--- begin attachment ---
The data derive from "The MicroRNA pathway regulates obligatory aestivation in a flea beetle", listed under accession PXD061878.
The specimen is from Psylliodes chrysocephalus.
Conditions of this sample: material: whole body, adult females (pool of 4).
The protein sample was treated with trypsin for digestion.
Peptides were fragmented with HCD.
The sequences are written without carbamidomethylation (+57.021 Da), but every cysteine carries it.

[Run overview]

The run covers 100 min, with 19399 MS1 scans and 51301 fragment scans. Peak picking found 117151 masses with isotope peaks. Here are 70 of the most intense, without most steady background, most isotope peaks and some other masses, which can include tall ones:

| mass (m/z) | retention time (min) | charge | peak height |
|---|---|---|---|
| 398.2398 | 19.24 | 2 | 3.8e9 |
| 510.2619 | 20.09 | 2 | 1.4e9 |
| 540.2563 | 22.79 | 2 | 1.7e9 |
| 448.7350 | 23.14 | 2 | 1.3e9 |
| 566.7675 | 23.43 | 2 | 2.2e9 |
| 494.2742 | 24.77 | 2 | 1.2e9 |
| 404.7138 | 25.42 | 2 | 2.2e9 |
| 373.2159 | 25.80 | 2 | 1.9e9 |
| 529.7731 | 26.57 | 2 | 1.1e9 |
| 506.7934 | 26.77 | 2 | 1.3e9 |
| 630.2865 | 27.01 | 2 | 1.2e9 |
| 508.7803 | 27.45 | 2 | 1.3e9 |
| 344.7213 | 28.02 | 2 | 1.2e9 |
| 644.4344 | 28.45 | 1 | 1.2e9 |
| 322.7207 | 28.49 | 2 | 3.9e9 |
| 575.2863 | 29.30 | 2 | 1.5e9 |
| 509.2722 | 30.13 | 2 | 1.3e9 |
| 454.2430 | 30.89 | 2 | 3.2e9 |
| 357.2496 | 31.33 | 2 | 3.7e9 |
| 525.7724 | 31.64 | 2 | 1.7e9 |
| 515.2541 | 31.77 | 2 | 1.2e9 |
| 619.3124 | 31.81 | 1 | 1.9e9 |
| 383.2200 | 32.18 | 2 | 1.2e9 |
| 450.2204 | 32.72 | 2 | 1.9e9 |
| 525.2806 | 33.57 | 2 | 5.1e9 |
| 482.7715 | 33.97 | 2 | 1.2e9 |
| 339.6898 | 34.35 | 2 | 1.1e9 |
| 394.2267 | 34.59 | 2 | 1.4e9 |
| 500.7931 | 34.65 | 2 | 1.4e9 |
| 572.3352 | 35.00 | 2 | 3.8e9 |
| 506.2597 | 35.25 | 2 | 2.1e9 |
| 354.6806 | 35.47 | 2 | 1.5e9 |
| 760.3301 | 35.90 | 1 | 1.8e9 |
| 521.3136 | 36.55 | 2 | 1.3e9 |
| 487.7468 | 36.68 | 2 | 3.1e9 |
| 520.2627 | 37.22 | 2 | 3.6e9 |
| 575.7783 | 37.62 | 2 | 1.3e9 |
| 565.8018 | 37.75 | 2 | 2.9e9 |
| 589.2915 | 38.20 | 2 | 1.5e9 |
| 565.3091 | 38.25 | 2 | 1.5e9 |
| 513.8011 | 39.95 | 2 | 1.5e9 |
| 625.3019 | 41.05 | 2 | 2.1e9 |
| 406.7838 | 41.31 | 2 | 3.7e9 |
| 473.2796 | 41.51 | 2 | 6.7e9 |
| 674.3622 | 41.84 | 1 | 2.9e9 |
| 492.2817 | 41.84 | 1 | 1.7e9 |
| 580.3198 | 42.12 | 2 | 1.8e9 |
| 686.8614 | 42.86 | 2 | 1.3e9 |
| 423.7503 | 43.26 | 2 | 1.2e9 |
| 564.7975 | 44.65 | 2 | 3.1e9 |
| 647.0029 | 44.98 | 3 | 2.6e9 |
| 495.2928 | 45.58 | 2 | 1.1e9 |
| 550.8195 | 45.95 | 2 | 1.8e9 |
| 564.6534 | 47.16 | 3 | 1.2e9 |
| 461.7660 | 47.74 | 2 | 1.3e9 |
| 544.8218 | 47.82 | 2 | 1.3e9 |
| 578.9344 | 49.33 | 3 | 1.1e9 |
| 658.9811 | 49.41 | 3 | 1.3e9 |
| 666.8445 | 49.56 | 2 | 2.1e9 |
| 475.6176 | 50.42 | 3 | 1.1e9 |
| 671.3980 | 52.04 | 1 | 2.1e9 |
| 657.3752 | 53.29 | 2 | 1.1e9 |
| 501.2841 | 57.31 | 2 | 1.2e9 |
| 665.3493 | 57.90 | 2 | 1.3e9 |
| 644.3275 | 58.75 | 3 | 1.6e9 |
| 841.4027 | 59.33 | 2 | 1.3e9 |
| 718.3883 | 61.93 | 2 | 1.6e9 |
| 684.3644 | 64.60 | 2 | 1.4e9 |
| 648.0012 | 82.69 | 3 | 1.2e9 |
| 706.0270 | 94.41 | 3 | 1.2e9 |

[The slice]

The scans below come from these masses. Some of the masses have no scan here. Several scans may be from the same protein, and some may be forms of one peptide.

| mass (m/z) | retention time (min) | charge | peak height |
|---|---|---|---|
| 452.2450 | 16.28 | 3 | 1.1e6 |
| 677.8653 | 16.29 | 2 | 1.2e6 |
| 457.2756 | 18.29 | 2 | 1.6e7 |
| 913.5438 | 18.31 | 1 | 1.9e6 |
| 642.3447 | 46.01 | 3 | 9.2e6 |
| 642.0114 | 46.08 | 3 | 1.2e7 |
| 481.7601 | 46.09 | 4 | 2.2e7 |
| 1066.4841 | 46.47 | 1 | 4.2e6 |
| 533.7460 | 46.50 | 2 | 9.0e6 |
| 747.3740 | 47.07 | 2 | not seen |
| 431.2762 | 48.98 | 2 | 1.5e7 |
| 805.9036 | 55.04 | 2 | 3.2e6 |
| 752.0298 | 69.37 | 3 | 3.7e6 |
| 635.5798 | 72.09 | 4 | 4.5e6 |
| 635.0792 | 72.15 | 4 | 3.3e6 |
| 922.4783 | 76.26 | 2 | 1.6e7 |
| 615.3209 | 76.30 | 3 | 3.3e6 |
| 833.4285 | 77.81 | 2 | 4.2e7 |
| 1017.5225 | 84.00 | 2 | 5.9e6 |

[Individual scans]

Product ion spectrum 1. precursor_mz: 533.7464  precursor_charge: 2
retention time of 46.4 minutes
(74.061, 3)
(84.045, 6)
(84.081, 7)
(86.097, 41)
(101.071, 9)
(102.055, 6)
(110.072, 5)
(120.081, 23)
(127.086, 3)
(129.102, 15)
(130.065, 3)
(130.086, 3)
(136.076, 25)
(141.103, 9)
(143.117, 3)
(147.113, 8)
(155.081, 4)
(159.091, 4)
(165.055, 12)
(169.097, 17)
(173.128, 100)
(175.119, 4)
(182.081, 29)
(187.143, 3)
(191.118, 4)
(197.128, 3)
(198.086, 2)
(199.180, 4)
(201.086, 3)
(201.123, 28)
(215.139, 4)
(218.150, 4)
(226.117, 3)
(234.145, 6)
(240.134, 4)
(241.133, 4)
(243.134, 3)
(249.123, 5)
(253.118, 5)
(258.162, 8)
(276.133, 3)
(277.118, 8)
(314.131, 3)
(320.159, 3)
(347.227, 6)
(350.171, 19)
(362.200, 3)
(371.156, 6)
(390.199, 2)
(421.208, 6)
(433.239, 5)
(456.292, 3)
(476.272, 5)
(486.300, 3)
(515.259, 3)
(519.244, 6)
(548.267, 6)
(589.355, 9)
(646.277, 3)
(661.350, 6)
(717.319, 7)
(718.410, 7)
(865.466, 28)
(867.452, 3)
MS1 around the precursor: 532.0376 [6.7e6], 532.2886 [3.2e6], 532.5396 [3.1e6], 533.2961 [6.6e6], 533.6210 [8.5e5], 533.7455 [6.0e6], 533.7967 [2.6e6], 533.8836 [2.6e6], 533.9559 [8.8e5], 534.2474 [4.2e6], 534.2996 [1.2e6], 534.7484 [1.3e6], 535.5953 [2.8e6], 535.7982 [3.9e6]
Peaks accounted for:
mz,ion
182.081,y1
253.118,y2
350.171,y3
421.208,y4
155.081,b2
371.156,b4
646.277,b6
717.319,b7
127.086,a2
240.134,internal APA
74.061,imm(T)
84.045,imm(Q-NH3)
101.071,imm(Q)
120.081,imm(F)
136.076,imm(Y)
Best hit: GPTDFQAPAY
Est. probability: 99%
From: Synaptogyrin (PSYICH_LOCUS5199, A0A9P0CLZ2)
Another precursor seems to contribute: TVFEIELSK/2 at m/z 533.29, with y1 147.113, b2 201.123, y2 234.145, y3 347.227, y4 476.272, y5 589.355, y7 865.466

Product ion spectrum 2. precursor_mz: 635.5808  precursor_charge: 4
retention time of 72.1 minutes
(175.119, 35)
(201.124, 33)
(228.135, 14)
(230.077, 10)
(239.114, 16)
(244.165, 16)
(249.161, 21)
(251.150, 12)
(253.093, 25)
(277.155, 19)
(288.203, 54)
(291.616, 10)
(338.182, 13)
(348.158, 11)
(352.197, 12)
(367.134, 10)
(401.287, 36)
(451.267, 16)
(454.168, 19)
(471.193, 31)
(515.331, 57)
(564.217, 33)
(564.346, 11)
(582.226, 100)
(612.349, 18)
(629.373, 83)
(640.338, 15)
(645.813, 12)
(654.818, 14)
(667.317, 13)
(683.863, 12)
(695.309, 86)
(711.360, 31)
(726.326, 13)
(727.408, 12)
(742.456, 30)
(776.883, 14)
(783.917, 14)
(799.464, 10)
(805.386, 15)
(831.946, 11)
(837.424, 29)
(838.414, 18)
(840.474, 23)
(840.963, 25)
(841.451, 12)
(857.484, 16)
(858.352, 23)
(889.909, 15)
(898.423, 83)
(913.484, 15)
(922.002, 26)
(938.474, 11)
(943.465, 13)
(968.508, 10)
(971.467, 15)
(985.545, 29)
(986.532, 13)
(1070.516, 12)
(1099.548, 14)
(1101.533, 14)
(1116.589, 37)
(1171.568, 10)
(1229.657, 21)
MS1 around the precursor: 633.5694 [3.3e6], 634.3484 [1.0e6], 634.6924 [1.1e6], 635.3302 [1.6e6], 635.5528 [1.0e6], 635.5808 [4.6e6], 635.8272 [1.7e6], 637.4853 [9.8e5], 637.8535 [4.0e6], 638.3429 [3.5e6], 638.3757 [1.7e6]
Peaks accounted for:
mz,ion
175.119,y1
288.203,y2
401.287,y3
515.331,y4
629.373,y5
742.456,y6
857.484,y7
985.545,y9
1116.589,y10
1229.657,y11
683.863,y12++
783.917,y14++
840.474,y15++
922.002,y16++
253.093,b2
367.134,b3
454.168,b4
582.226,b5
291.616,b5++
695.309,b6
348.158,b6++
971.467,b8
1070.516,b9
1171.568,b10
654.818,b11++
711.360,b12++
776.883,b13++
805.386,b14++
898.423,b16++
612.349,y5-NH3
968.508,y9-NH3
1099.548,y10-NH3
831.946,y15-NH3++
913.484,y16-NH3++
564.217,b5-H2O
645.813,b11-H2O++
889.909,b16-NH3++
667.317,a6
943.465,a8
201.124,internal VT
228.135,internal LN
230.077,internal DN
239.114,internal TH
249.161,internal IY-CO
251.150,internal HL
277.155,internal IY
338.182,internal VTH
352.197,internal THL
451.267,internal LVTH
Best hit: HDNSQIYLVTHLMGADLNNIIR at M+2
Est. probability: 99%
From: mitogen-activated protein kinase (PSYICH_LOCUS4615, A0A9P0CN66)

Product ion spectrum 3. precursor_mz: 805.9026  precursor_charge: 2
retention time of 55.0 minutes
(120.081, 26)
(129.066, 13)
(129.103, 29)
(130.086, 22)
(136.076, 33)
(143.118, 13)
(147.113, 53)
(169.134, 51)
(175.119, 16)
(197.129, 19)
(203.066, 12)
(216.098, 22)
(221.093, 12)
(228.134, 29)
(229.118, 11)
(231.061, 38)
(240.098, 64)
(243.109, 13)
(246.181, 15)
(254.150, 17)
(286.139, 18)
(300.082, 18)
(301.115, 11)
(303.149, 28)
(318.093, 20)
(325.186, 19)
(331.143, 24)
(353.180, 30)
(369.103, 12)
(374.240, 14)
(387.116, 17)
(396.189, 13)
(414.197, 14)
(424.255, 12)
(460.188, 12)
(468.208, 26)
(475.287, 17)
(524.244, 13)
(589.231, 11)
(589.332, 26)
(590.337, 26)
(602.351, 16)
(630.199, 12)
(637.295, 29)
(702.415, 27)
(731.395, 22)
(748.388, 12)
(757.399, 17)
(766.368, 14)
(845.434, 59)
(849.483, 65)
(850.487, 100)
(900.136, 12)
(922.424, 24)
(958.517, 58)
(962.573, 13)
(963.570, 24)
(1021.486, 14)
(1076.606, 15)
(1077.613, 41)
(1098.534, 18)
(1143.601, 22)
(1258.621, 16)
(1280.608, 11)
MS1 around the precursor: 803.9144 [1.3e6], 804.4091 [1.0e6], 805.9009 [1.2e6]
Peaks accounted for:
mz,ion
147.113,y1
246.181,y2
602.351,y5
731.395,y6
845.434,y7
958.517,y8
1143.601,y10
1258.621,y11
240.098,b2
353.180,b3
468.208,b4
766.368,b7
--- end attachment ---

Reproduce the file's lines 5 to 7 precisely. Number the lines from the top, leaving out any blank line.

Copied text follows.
Peptides were fragmented with HCD.
The sequences are written without carbamidomethylation (+57.021 Da), but every cysteine carries it.

[Run overview]